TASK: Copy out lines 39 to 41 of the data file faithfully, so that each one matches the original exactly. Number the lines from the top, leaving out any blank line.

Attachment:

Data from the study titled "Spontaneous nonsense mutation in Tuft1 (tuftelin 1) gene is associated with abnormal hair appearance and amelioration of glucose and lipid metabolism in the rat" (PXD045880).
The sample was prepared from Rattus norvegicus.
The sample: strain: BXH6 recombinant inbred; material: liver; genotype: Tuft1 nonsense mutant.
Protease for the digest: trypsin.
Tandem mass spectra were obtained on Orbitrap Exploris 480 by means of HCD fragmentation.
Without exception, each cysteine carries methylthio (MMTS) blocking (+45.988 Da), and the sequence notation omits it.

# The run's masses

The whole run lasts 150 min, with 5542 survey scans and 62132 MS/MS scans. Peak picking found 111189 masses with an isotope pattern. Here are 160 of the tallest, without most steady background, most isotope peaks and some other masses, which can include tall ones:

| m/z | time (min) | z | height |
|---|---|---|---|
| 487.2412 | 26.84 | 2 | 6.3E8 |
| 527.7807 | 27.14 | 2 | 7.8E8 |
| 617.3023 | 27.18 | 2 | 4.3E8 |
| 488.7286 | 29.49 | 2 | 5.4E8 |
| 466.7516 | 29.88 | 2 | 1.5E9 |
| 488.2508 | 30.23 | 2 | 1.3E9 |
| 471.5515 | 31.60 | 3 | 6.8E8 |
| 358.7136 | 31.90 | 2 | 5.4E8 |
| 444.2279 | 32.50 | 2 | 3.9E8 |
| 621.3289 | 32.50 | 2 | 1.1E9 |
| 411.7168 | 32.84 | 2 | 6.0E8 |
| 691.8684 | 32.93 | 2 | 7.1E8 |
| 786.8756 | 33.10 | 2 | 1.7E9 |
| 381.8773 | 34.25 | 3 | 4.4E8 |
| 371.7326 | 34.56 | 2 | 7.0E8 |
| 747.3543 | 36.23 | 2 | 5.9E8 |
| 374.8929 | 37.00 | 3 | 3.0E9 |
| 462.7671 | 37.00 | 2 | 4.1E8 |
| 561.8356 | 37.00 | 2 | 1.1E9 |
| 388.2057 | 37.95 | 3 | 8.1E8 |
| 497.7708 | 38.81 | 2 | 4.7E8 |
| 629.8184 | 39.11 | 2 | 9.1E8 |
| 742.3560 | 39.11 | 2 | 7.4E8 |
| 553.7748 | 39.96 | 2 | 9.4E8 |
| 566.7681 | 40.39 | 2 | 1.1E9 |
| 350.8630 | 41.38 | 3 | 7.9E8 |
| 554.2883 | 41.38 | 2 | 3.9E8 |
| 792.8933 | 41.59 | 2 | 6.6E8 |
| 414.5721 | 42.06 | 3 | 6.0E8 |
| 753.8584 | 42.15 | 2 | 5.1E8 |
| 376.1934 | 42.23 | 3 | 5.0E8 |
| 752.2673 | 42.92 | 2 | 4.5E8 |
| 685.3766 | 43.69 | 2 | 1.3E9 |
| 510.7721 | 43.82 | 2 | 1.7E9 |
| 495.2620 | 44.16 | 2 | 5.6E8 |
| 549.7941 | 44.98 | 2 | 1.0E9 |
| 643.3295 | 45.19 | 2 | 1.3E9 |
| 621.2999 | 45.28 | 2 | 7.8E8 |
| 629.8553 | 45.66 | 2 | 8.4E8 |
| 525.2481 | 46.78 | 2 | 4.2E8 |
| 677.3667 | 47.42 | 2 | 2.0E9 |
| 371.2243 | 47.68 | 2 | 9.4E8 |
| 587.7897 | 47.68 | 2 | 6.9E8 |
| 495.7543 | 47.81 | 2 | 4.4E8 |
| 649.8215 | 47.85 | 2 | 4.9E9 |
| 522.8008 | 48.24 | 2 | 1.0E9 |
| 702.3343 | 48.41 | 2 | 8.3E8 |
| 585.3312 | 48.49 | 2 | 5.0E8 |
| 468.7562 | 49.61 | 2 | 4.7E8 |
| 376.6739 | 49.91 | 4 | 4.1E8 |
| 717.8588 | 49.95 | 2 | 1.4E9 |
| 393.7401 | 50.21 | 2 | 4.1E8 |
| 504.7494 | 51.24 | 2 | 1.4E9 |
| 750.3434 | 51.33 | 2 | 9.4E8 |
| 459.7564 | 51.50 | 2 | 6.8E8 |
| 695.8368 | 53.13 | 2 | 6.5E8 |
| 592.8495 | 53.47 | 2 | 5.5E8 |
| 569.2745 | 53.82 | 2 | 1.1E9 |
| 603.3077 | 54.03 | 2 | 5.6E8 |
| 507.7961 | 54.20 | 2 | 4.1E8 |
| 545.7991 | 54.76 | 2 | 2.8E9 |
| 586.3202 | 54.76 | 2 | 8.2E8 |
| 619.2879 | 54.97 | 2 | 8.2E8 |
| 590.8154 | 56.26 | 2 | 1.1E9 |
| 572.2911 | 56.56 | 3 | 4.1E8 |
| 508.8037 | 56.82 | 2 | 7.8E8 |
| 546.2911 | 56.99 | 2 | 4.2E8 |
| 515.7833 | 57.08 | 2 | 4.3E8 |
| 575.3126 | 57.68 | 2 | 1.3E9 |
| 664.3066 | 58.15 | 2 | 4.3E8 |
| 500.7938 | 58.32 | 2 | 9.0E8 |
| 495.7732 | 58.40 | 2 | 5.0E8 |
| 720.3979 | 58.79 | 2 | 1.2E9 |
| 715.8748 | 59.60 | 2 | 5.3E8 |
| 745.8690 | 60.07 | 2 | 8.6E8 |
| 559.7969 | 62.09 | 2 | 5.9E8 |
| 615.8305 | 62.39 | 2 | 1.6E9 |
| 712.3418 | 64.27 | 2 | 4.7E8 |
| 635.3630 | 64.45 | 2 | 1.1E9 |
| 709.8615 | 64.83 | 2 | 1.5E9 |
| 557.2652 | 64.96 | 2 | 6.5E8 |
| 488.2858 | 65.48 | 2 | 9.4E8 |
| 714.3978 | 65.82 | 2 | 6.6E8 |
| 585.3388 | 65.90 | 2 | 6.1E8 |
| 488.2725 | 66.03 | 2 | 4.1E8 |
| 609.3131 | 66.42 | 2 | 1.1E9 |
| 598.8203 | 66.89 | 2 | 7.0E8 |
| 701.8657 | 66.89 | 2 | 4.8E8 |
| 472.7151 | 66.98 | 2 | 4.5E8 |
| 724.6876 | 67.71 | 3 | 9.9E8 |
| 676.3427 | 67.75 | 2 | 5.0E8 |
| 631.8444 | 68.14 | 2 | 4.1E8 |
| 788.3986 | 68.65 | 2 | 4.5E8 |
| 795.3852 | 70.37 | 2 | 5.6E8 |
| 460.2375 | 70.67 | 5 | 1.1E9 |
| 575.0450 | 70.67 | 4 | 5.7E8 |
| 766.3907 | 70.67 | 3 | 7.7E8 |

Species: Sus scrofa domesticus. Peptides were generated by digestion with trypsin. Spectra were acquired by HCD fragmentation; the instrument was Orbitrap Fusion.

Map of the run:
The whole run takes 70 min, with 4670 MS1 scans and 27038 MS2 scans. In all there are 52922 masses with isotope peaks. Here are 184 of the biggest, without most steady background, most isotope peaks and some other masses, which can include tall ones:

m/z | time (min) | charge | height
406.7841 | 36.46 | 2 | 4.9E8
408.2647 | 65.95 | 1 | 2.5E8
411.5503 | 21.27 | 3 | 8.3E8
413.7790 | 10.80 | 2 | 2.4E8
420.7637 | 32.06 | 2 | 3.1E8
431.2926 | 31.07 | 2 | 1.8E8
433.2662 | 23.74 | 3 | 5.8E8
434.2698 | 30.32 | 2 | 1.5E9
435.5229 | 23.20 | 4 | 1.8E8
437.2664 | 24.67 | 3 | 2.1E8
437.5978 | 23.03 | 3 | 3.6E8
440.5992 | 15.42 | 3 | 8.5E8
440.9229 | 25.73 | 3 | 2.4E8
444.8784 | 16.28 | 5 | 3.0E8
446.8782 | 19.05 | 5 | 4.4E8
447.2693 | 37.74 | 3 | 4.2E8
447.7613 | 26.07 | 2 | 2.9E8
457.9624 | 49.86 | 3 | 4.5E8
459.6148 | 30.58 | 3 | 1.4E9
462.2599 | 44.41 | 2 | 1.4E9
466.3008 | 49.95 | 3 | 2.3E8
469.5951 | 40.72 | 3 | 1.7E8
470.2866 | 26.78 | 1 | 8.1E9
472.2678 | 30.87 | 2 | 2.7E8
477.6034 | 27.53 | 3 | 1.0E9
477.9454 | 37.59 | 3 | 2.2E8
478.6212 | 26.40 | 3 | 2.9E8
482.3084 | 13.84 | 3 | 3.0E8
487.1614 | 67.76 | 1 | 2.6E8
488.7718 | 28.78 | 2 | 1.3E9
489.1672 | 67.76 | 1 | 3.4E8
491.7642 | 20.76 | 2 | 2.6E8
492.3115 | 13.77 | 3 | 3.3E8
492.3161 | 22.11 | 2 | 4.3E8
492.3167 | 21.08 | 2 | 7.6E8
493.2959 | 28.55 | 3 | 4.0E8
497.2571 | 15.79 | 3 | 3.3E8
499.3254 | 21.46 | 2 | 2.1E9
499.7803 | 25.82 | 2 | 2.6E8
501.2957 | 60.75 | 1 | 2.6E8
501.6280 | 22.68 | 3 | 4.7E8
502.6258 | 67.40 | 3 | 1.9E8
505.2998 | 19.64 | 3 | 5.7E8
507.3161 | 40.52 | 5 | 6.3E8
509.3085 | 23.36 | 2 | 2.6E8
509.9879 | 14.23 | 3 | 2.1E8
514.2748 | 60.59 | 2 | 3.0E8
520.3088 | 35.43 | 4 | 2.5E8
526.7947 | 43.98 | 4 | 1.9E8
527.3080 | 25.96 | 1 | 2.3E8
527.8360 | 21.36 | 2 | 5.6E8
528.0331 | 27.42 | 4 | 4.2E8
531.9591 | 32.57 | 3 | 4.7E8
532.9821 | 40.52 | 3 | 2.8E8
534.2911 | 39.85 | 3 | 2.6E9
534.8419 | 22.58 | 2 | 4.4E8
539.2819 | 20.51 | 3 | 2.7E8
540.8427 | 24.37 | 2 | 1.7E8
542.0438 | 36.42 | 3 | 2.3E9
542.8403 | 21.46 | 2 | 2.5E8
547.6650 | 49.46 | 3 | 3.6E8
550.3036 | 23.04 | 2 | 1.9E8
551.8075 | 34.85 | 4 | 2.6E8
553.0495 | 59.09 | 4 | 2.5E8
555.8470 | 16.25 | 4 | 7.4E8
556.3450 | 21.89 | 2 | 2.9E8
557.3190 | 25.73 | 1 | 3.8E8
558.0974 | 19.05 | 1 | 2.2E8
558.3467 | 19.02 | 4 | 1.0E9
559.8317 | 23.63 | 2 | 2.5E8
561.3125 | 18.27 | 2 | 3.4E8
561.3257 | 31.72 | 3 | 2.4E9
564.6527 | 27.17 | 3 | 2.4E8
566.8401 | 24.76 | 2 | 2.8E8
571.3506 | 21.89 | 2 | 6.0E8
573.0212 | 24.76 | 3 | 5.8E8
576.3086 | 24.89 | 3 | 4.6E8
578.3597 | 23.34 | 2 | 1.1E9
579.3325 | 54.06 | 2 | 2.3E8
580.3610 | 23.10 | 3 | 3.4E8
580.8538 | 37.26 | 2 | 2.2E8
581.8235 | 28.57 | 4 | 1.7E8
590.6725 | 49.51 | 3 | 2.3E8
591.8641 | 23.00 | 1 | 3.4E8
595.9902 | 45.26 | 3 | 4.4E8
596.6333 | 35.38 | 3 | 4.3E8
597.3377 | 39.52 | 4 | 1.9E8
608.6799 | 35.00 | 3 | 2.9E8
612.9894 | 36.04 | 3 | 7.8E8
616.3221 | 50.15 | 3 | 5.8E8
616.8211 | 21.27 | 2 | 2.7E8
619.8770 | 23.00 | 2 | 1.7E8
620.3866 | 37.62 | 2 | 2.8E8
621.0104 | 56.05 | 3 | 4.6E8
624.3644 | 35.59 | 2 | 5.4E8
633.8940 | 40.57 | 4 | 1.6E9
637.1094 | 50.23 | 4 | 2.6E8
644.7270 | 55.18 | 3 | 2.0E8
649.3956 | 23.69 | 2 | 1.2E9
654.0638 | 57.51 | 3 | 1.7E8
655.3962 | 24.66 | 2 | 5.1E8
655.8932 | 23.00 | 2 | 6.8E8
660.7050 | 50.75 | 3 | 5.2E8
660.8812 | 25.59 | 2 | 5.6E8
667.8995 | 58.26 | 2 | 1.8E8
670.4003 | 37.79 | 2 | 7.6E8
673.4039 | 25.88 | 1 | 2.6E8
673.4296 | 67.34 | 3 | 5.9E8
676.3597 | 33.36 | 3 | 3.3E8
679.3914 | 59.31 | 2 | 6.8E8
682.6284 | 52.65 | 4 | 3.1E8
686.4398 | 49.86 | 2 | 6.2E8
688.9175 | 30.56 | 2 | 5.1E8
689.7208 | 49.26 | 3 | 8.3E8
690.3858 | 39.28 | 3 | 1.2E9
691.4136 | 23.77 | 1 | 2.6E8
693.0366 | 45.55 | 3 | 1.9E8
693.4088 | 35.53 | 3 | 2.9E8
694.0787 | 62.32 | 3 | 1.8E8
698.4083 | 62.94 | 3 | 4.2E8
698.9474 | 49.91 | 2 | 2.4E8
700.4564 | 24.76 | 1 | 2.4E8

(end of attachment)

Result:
| 414.5721 | 42.06 | 3 | 6.0E8 |
| 753.8584 | 42.15 | 2 | 5.1E8 |
| 376.1934 | 42.23 | 3 | 5.0E8 |